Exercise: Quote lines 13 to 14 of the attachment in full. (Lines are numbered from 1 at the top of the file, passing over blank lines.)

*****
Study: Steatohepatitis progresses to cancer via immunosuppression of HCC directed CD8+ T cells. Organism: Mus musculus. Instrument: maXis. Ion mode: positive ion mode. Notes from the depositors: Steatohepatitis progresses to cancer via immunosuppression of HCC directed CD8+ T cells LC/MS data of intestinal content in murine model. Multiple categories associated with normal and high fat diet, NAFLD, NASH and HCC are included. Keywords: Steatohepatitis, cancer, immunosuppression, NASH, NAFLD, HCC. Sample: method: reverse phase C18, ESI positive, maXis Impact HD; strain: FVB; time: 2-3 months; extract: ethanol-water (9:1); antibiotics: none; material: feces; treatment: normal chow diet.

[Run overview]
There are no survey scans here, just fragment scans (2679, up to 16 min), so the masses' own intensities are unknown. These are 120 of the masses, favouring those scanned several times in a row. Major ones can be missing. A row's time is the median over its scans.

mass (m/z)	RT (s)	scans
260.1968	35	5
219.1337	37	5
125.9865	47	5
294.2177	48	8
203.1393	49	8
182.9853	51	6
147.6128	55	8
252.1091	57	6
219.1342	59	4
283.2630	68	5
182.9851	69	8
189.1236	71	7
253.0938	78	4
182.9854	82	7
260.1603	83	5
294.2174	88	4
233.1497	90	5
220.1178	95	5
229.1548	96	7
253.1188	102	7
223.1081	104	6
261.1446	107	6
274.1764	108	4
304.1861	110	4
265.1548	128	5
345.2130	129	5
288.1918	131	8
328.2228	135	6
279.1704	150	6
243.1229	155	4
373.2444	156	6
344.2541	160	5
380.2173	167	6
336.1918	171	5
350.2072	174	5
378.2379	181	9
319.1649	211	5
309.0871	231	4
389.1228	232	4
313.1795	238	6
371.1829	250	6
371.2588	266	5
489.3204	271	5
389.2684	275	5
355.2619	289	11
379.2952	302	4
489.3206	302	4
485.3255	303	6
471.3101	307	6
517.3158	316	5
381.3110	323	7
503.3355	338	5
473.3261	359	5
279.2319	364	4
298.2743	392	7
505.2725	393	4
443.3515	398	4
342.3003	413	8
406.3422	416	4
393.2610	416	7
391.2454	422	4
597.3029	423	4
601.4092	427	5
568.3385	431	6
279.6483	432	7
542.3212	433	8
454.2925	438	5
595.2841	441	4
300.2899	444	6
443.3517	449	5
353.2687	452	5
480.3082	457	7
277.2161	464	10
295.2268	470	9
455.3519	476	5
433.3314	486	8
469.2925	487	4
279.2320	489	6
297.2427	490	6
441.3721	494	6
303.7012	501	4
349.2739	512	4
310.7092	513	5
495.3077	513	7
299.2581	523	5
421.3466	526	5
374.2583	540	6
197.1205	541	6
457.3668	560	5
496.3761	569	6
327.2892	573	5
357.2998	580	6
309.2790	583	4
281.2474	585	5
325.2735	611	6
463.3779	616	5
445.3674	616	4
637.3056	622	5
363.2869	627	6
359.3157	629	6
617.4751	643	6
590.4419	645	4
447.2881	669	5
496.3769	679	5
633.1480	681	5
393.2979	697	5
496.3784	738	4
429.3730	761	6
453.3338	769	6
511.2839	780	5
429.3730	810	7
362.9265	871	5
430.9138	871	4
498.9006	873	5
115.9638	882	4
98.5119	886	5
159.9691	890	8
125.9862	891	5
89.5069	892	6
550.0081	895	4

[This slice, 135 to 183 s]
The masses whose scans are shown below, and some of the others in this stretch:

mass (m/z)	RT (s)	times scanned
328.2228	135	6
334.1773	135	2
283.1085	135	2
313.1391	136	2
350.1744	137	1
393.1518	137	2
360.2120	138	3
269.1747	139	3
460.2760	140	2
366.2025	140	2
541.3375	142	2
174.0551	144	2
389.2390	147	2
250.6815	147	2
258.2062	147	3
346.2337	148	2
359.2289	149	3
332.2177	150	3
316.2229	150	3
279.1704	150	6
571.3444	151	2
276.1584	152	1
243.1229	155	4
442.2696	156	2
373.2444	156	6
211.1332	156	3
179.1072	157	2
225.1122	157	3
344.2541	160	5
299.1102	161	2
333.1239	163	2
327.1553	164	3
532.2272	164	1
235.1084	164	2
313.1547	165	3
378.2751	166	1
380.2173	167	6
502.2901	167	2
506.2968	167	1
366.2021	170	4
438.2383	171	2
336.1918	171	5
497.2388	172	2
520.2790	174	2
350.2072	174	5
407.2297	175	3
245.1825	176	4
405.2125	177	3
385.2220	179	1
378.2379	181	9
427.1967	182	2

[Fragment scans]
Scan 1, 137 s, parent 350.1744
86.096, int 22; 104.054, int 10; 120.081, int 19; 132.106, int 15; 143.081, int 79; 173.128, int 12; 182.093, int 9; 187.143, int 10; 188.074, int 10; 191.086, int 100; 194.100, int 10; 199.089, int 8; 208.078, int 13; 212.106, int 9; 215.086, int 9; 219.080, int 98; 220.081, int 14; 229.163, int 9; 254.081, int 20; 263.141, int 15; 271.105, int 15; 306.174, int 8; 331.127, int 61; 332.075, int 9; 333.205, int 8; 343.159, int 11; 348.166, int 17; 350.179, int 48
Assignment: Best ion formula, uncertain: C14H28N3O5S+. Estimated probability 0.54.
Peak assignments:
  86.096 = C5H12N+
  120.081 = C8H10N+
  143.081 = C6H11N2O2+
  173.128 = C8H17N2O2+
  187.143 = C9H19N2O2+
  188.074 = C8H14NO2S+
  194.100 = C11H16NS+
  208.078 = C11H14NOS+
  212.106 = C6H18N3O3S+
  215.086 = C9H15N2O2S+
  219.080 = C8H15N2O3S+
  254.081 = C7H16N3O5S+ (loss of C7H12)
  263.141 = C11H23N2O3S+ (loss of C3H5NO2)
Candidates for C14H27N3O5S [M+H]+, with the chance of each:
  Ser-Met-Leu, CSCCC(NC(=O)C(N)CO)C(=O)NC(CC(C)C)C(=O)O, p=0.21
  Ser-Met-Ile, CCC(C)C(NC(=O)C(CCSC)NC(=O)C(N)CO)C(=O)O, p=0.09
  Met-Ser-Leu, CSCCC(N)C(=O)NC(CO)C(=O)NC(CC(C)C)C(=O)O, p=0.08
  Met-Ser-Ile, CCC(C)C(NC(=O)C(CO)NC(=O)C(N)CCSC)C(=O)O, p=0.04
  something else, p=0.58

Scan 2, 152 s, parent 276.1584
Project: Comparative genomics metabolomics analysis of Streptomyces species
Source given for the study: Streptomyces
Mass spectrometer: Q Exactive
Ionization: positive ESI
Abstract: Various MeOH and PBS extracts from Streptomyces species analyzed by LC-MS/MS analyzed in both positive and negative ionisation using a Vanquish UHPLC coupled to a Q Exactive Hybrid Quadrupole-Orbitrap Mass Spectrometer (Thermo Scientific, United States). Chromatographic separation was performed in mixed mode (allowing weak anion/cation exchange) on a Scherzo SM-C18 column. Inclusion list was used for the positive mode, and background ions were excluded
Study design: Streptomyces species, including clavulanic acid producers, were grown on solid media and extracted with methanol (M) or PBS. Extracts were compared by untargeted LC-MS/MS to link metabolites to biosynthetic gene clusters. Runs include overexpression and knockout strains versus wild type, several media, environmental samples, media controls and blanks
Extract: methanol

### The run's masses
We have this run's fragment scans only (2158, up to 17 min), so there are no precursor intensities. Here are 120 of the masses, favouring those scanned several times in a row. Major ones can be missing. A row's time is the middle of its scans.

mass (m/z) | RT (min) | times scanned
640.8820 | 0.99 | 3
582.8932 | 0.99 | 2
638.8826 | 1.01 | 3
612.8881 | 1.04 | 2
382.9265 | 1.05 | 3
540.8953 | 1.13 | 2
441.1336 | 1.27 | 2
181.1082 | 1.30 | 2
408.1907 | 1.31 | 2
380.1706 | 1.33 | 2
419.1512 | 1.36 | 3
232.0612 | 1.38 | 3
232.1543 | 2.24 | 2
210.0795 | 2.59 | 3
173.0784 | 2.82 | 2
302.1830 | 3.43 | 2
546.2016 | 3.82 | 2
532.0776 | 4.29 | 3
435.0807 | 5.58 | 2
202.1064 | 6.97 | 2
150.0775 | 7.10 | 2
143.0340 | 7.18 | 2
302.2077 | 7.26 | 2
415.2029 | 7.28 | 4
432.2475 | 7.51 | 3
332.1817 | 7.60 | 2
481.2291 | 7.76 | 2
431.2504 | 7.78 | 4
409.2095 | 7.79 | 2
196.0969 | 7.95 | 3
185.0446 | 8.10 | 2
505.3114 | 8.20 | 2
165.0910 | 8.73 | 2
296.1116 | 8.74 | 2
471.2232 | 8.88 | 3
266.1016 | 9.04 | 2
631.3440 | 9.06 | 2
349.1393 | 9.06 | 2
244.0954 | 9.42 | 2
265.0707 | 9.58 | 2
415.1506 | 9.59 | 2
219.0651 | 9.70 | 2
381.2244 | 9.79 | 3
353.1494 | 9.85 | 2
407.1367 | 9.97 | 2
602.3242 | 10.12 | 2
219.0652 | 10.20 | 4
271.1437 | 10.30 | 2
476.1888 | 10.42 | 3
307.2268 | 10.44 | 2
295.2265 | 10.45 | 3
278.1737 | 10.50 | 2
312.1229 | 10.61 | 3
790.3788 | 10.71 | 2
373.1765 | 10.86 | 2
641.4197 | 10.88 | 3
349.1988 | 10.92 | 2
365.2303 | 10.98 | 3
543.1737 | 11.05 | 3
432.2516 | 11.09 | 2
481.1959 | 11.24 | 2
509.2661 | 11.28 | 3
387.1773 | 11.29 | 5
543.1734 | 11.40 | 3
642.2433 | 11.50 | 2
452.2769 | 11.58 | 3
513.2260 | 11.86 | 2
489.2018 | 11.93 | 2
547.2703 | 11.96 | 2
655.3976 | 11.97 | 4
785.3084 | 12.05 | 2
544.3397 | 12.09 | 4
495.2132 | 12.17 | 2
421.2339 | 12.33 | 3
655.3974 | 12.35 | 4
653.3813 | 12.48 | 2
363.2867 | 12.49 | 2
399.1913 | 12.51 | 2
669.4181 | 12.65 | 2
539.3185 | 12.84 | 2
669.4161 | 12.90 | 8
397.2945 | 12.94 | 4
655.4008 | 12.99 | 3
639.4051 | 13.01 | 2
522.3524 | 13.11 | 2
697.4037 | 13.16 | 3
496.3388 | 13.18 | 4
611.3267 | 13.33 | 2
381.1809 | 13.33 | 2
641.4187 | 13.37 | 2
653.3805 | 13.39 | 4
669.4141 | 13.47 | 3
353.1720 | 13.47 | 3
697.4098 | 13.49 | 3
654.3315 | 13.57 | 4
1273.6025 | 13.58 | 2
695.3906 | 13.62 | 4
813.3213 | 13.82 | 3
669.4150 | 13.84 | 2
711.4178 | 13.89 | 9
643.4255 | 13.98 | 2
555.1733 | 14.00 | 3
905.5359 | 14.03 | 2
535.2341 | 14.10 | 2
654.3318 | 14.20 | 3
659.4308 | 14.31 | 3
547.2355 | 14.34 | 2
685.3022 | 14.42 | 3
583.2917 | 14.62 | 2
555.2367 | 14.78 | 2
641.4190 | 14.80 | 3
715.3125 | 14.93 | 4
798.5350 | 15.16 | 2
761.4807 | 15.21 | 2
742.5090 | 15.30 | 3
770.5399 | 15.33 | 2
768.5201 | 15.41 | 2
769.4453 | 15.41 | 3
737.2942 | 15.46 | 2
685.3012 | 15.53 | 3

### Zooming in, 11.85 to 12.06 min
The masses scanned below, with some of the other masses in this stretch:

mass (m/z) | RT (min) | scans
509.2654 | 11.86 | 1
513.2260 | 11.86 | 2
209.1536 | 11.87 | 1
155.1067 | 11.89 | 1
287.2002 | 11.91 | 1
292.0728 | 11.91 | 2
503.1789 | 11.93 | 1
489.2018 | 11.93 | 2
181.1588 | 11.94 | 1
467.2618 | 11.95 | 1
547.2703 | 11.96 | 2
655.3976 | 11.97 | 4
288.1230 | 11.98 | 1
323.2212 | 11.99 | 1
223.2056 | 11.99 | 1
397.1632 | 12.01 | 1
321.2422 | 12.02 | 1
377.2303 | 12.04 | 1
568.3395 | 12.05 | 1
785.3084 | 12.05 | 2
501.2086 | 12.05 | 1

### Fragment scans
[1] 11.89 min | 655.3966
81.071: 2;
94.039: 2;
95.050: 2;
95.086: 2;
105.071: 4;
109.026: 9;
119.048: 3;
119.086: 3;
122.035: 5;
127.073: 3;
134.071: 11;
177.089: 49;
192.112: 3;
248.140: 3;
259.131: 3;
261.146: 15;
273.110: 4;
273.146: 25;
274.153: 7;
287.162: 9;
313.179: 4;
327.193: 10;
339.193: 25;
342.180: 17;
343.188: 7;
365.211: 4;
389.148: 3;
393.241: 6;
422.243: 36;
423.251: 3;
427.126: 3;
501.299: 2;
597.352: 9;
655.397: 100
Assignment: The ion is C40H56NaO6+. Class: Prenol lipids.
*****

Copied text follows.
219.1342	59	4
283.2630	68	5